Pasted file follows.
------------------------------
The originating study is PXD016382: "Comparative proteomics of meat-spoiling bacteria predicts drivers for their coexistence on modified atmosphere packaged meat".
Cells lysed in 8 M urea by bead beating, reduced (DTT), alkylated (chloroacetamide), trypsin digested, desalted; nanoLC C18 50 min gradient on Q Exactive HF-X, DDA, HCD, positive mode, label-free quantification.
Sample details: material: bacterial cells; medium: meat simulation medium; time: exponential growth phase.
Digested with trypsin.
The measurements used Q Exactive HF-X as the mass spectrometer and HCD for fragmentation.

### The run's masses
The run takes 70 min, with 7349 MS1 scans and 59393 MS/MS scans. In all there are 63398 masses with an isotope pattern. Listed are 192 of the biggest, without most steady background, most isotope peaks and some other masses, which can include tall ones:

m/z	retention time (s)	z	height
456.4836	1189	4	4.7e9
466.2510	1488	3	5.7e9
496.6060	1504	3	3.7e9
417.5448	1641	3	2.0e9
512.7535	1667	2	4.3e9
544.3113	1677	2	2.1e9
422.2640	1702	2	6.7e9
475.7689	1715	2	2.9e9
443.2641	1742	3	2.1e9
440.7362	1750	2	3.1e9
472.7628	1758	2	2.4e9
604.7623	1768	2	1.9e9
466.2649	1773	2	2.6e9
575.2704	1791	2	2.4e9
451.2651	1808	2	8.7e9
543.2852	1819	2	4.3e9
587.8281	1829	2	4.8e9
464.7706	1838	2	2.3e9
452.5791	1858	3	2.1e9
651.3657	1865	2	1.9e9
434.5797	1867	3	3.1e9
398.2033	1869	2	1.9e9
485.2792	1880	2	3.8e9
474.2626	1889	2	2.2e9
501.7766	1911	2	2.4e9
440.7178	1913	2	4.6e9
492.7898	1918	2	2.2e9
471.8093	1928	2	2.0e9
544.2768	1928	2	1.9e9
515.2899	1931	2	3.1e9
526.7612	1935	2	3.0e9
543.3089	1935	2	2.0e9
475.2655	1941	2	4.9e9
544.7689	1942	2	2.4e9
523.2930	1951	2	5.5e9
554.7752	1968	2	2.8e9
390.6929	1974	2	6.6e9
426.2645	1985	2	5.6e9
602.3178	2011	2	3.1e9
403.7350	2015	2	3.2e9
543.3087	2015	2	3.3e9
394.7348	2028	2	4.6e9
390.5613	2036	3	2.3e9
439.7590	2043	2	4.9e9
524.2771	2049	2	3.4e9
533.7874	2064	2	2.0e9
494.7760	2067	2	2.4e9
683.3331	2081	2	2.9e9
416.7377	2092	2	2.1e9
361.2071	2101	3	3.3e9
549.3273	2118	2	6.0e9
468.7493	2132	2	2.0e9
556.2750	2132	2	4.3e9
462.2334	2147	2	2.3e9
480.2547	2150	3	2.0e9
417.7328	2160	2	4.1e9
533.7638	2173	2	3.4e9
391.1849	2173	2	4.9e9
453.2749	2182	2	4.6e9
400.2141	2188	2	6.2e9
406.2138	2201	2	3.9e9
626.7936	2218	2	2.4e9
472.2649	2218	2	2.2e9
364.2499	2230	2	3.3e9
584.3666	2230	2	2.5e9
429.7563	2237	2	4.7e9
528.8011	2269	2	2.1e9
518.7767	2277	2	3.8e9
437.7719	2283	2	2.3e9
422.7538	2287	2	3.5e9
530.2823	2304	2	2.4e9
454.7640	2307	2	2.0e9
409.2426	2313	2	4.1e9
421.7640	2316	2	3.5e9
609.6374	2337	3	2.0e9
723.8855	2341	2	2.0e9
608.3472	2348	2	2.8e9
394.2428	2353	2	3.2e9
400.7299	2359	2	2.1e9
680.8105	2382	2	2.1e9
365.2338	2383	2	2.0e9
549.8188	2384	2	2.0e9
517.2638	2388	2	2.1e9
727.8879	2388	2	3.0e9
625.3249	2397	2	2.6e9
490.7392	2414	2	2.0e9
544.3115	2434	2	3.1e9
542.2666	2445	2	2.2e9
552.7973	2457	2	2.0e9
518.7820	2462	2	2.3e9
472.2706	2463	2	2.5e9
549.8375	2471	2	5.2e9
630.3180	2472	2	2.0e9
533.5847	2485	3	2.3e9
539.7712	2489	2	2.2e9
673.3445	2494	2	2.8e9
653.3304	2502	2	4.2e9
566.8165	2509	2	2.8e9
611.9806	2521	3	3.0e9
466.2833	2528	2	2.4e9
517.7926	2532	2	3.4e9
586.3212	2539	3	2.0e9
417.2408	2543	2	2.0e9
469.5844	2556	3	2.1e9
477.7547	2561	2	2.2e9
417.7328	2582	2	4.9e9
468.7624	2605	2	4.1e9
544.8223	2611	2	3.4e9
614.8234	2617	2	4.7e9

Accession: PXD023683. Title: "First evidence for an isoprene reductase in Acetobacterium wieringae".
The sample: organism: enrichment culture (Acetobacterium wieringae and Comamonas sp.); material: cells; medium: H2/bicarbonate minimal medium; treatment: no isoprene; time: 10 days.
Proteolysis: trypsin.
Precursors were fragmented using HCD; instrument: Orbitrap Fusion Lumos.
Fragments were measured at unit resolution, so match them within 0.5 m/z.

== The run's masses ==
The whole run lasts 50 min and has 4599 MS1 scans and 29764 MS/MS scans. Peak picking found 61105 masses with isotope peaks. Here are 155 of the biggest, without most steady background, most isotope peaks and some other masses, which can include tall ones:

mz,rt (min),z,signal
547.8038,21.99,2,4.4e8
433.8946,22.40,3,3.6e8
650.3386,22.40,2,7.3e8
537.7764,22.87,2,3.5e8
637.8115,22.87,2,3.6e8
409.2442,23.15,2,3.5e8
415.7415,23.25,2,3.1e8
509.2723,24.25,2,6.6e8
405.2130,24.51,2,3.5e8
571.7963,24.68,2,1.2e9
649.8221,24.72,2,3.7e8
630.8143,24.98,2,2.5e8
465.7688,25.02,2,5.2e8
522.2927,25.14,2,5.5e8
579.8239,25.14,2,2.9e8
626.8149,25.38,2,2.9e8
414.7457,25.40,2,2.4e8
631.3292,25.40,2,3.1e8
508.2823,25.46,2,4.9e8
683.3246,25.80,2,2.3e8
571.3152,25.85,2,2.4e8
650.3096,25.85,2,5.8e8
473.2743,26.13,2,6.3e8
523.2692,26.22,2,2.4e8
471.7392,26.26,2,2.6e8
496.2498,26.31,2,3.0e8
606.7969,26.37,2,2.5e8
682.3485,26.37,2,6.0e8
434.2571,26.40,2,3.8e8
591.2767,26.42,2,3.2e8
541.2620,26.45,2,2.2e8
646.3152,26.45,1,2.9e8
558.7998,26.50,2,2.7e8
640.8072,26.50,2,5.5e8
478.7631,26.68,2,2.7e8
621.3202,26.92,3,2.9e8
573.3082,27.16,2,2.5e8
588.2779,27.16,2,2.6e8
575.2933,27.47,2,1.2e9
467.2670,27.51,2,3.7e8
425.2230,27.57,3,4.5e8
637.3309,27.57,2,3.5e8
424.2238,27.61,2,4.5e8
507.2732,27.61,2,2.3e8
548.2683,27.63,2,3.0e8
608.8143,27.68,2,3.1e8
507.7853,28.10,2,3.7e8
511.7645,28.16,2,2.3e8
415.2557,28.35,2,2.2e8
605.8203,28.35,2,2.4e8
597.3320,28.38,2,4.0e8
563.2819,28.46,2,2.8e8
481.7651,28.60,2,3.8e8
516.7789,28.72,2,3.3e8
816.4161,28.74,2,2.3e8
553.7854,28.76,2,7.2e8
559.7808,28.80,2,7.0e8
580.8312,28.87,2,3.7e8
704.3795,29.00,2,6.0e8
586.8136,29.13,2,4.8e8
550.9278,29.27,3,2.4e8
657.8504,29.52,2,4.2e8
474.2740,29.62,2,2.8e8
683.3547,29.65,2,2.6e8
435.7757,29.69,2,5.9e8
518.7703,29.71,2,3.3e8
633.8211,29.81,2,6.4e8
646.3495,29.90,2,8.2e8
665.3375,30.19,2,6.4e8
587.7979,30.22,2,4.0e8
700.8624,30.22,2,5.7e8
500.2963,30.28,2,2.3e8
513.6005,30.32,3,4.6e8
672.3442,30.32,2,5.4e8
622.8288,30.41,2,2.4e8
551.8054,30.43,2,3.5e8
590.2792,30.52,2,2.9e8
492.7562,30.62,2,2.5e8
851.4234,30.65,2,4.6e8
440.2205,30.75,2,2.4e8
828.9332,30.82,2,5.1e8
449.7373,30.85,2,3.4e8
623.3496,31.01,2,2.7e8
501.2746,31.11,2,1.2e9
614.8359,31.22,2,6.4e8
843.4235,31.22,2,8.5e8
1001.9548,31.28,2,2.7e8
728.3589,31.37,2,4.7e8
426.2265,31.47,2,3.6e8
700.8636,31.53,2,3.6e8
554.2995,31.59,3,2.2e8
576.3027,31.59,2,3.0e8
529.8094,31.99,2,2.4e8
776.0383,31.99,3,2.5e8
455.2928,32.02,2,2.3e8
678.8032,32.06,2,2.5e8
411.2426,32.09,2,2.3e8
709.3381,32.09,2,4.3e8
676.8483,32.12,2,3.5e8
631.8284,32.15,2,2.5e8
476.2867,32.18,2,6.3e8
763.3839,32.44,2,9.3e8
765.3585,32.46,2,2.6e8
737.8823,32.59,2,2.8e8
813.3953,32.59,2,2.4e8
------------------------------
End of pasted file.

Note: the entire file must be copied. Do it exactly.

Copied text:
The originating study is PXD016382: "Comparative proteomics of meat-spoiling bacteria predicts drivers for their coexistence on modified atmosphere packaged meat".
Cells lysed in 8 M urea by bead beating, reduced (DTT), alkylated (chloroacetamide), trypsin digested, desalted; nanoLC C18 50 min gradient on Q Exactive HF-X, DDA, HCD, positive mode, label-free quantification.
Sample details: material: bacterial cells; medium: meat simulation medium; time: exponential growth phase.
Digested with trypsin.
The measurements used Q Exactive HF-X as the mass spectrometer and HCD for fragmentation.

### The run's masses
The run takes 70 min, with 7349 MS1 scans and 59393 MS/MS scans. In all there are 63398 masses with an isotope pattern. Listed are 192 of the biggest, without most steady background, most isotope peaks and some other masses, which can include tall ones:

m/z	retention time (s)	z	height
456.4836	1189	4	4.7e9
466.2510	1488	3	5.7e9
496.6060	1504	3	3.7e9
417.5448	1641	3	2.0e9
512.7535	1667	2	4.3e9
544.3113	1677	2	2.1e9
422.2640	1702	2	6.7e9
475.7689	1715	2	2.9e9
443.2641	1742	3	2.1e9
440.7362	1750	2	3.1e9
472.7628	1758	2	2.4e9
604.7623	1768	2	1.9e9
466.2649	1773	2	2.6e9
575.2704	1791	2	2.4e9
451.2651	1808	2	8.7e9
543.2852	1819	2	4.3e9
587.8281	1829	2	4.8e9
464.7706	1838	2	2.3e9
452.5791	1858	3	2.1e9
651.3657	1865	2	1.9e9
434.5797	1867	3	3.1e9
398.2033	1869	2	1.9e9
485.2792	1880	2	3.8e9
474.2626	1889	2	2.2e9
501.7766	1911	2	2.4e9
440.7178	1913	2	4.6e9
492.7898	1918	2	2.2e9
471.8093	1928	2	2.0e9
544.2768	1928	2	1.9e9
515.2899	1931	2	3.1e9
526.7612	1935	2	3.0e9
543.3089	1935	2	2.0e9
475.2655	1941	2	4.9e9
544.7689	1942	2	2.4e9
523.2930	1951	2	5.5e9
554.7752	1968	2	2.8e9
390.6929	1974	2	6.6e9
426.2645	1985	2	5.6e9
602.3178	2011	2	3.1e9
403.7350	2015	2	3.2e9
543.3087	2015	2	3.3e9
394.7348	2028	2	4.6e9
390.5613	2036	3	2.3e9
439.7590	2043	2	4.9e9
524.2771	2049	2	3.4e9
533.7874	2064	2	2.0e9
494.7760	2067	2	2.4e9
683.3331	2081	2	2.9e9
416.7377	2092	2	2.1e9
361.2071	2101	3	3.3e9
549.3273	2118	2	6.0e9
468.7493	2132	2	2.0e9
556.2750	2132	2	4.3e9
462.2334	2147	2	2.3e9
480.2547	2150	3	2.0e9
417.7328	2160	2	4.1e9
533.7638	2173	2	3.4e9
391.1849	2173	2	4.9e9
453.2749	2182	2	4.6e9
400.2141	2188	2	6.2e9
406.2138	2201	2	3.9e9
626.7936	2218	2	2.4e9
472.2649	2218	2	2.2e9
364.2499	2230	2	3.3e9
584.3666	2230	2	2.5e9
429.7563	2237	2	4.7e9
528.8011	2269	2	2.1e9
518.7767	2277	2	3.8e9
437.7719	2283	2	2.3e9
422.7538	2287	2	3.5e9
530.2823	2304	2	2.4e9
454.7640	2307	2	2.0e9
409.2426	2313	2	4.1e9
421.7640	2316	2	3.5e9
609.6374	2337	3	2.0e9
723.8855	2341	2	2.0e9
608.3472	2348	2	2.8e9
394.2428	2353	2	3.2e9
400.7299	2359	2	2.1e9
680.8105	2382	2	2.1e9
365.2338	2383	2	2.0e9
549.8188	2384	2	2.0e9
517.2638	2388	2	2.1e9
727.8879	2388	2	3.0e9
625.3249	2397	2	2.6e9
490.7392	2414	2	2.0e9
544.3115	2434	2	3.1e9
542.2666	2445	2	2.2e9
552.7973	2457	2	2.0e9
518.7820	2462	2	2.3e9
472.2706	2463	2	2.5e9
549.8375	2471	2	5.2e9
630.3180	2472	2	2.0e9
533.5847	2485	3	2.3e9
539.7712	2489	2	2.2e9
673.3445	2494	2	2.8e9
653.3304	2502	2	4.2e9
566.8165	2509	2	2.8e9
611.9806	2521	3	3.0e9
466.2833	2528	2	2.4e9
517.7926	2532	2	3.4e9
586.3212	2539	3	2.0e9
417.2408	2543	2	2.0e9
469.5844	2556	3	2.1e9
477.7547	2561	2	2.2e9
417.7328	2582	2	4.9e9
468.7624	2605	2	4.1e9
544.8223	2611	2	3.4e9
614.8234	2617	2	4.7e9

Accession: PXD023683. Title: "First evidence for an isoprene reductase in Acetobacterium wieringae".
The sample: organism: enrichment culture (Acetobacterium wieringae and Comamonas sp.); material: cells; medium: H2/bicarbonate minimal medium; treatment: no isoprene; time: 10 days.
Proteolysis: trypsin.
Precursors were fragmented using HCD; instrument: Orbitrap Fusion Lumos.
Fragments were measured at unit resolution, so match them within 0.5 m/z.

== The run's masses ==
The whole run lasts 50 min and has 4599 MS1 scans and 29764 MS/MS scans. Peak picking found 61105 masses with isotope peaks. Here are 155 of the biggest, without most steady background, most isotope peaks and some other masses, which can include tall ones:

mz,rt (min),z,signal
547.8038,21.99,2,4.4e8
433.8946,22.40,3,3.6e8
650.3386,22.40,2,7.3e8
537.7764,22.87,2,3.5e8
637.8115,22.87,2,3.6e8
409.2442,23.15,2,3.5e8
415.7415,23.25,2,3.1e8
509.2723,24.25,2,6.6e8
405.2130,24.51,2,3.5e8
571.7963,24.68,2,1.2e9
649.8221,24.72,2,3.7e8
630.8143,24.98,2,2.5e8
465.7688,25.02,2,5.2e8
522.2927,25.14,2,5.5e8
579.8239,25.14,2,2.9e8
626.8149,25.38,2,2.9e8
414.7457,25.40,2,2.4e8
631.3292,25.40,2,3.1e8
508.2823,25.46,2,4.9e8
683.3246,25.80,2,2.3e8
571.3152,25.85,2,2.4e8
650.3096,25.85,2,5.8e8
473.2743,26.13,2,6.3e8
523.2692,26.22,2,2.4e8
471.7392,26.26,2,2.6e8
496.2498,26.31,2,3.0e8
606.7969,26.37,2,2.5e8
682.3485,26.37,2,6.0e8
434.2571,26.40,2,3.8e8
591.2767,26.42,2,3.2e8
541.2620,26.45,2,2.2e8
646.3152,26.45,1,2.9e8
558.7998,26.50,2,2.7e8
640.8072,26.50,2,5.5e8
478.7631,26.68,2,2.7e8
621.3202,26.92,3,2.9e8
573.3082,27.16,2,2.5e8
588.2779,27.16,2,2.6e8
575.2933,27.47,2,1.2e9
467.2670,27.51,2,3.7e8
425.2230,27.57,3,4.5e8
637.3309,27.57,2,3.5e8
424.2238,27.61,2,4.5e8
507.2732,27.61,2,2.3e8
548.2683,27.63,2,3.0e8
608.8143,27.68,2,3.1e8
507.7853,28.10,2,3.7e8
511.7645,28.16,2,2.3e8
415.2557,28.35,2,2.2e8
605.8203,28.35,2,2.4e8
597.3320,28.38,2,4.0e8
563.2819,28.46,2,2.8e8
481.7651,28.60,2,3.8e8
516.7789,28.72,2,3.3e8
816.4161,28.74,2,2.3e8
553.7854,28.76,2,7.2e8
559.7808,28.80,2,7.0e8
580.8312,28.87,2,3.7e8
704.3795,29.00,2,6.0e8
586.8136,29.13,2,4.8e8
550.9278,29.27,3,2.4e8
657.8504,29.52,2,4.2e8
474.2740,29.62,2,2.8e8
683.3547,29.65,2,2.6e8
435.7757,29.69,2,5.9e8
518.7703,29.71,2,3.3e8
633.8211,29.81,2,6.4e8
646.3495,29.90,2,8.2e8
665.3375,30.19,2,6.4e8
587.7979,30.22,2,4.0e8
700.8624,30.22,2,5.7e8
500.2963,30.28,2,2.3e8
513.6005,30.32,3,4.6e8
672.3442,30.32,2,5.4e8
622.8288,30.41,2,2.4e8
551.8054,30.43,2,3.5e8
590.2792,30.52,2,2.9e8
492.7562,30.62,2,2.5e8
851.4234,30.65,2,4.6e8
440.2205,30.75,2,2.4e8
828.9332,30.82,2,5.1e8
449.7373,30.85,2,3.4e8
623.3496,31.01,2,2.7e8
501.2746,31.11,2,1.2e9
614.8359,31.22,2,6.4e8
843.4235,31.22,2,8.5e8
1001.9548,31.28,2,2.7e8
728.3589,31.37,2,4.7e8
426.2265,31.47,2,3.6e8
700.8636,31.53,2,3.6e8
554.2995,31.59,3,2.2e8
576.3027,31.59,2,3.0e8
529.8094,31.99,2,2.4e8
776.0383,31.99,3,2.5e8
455.2928,32.02,2,2.3e8
678.8032,32.06,2,2.5e8
411.2426,32.09,2,2.3e8
709.3381,32.09,2,4.3e8
676.8483,32.12,2,3.5e8
631.8284,32.15,2,2.5e8
476.2867,32.18,2,6.3e8
763.3839,32.44,2,9.3e8
765.3585,32.46,2,2.6e8
737.8823,32.59,2,2.8e8
813.3953,32.59,2,2.4e8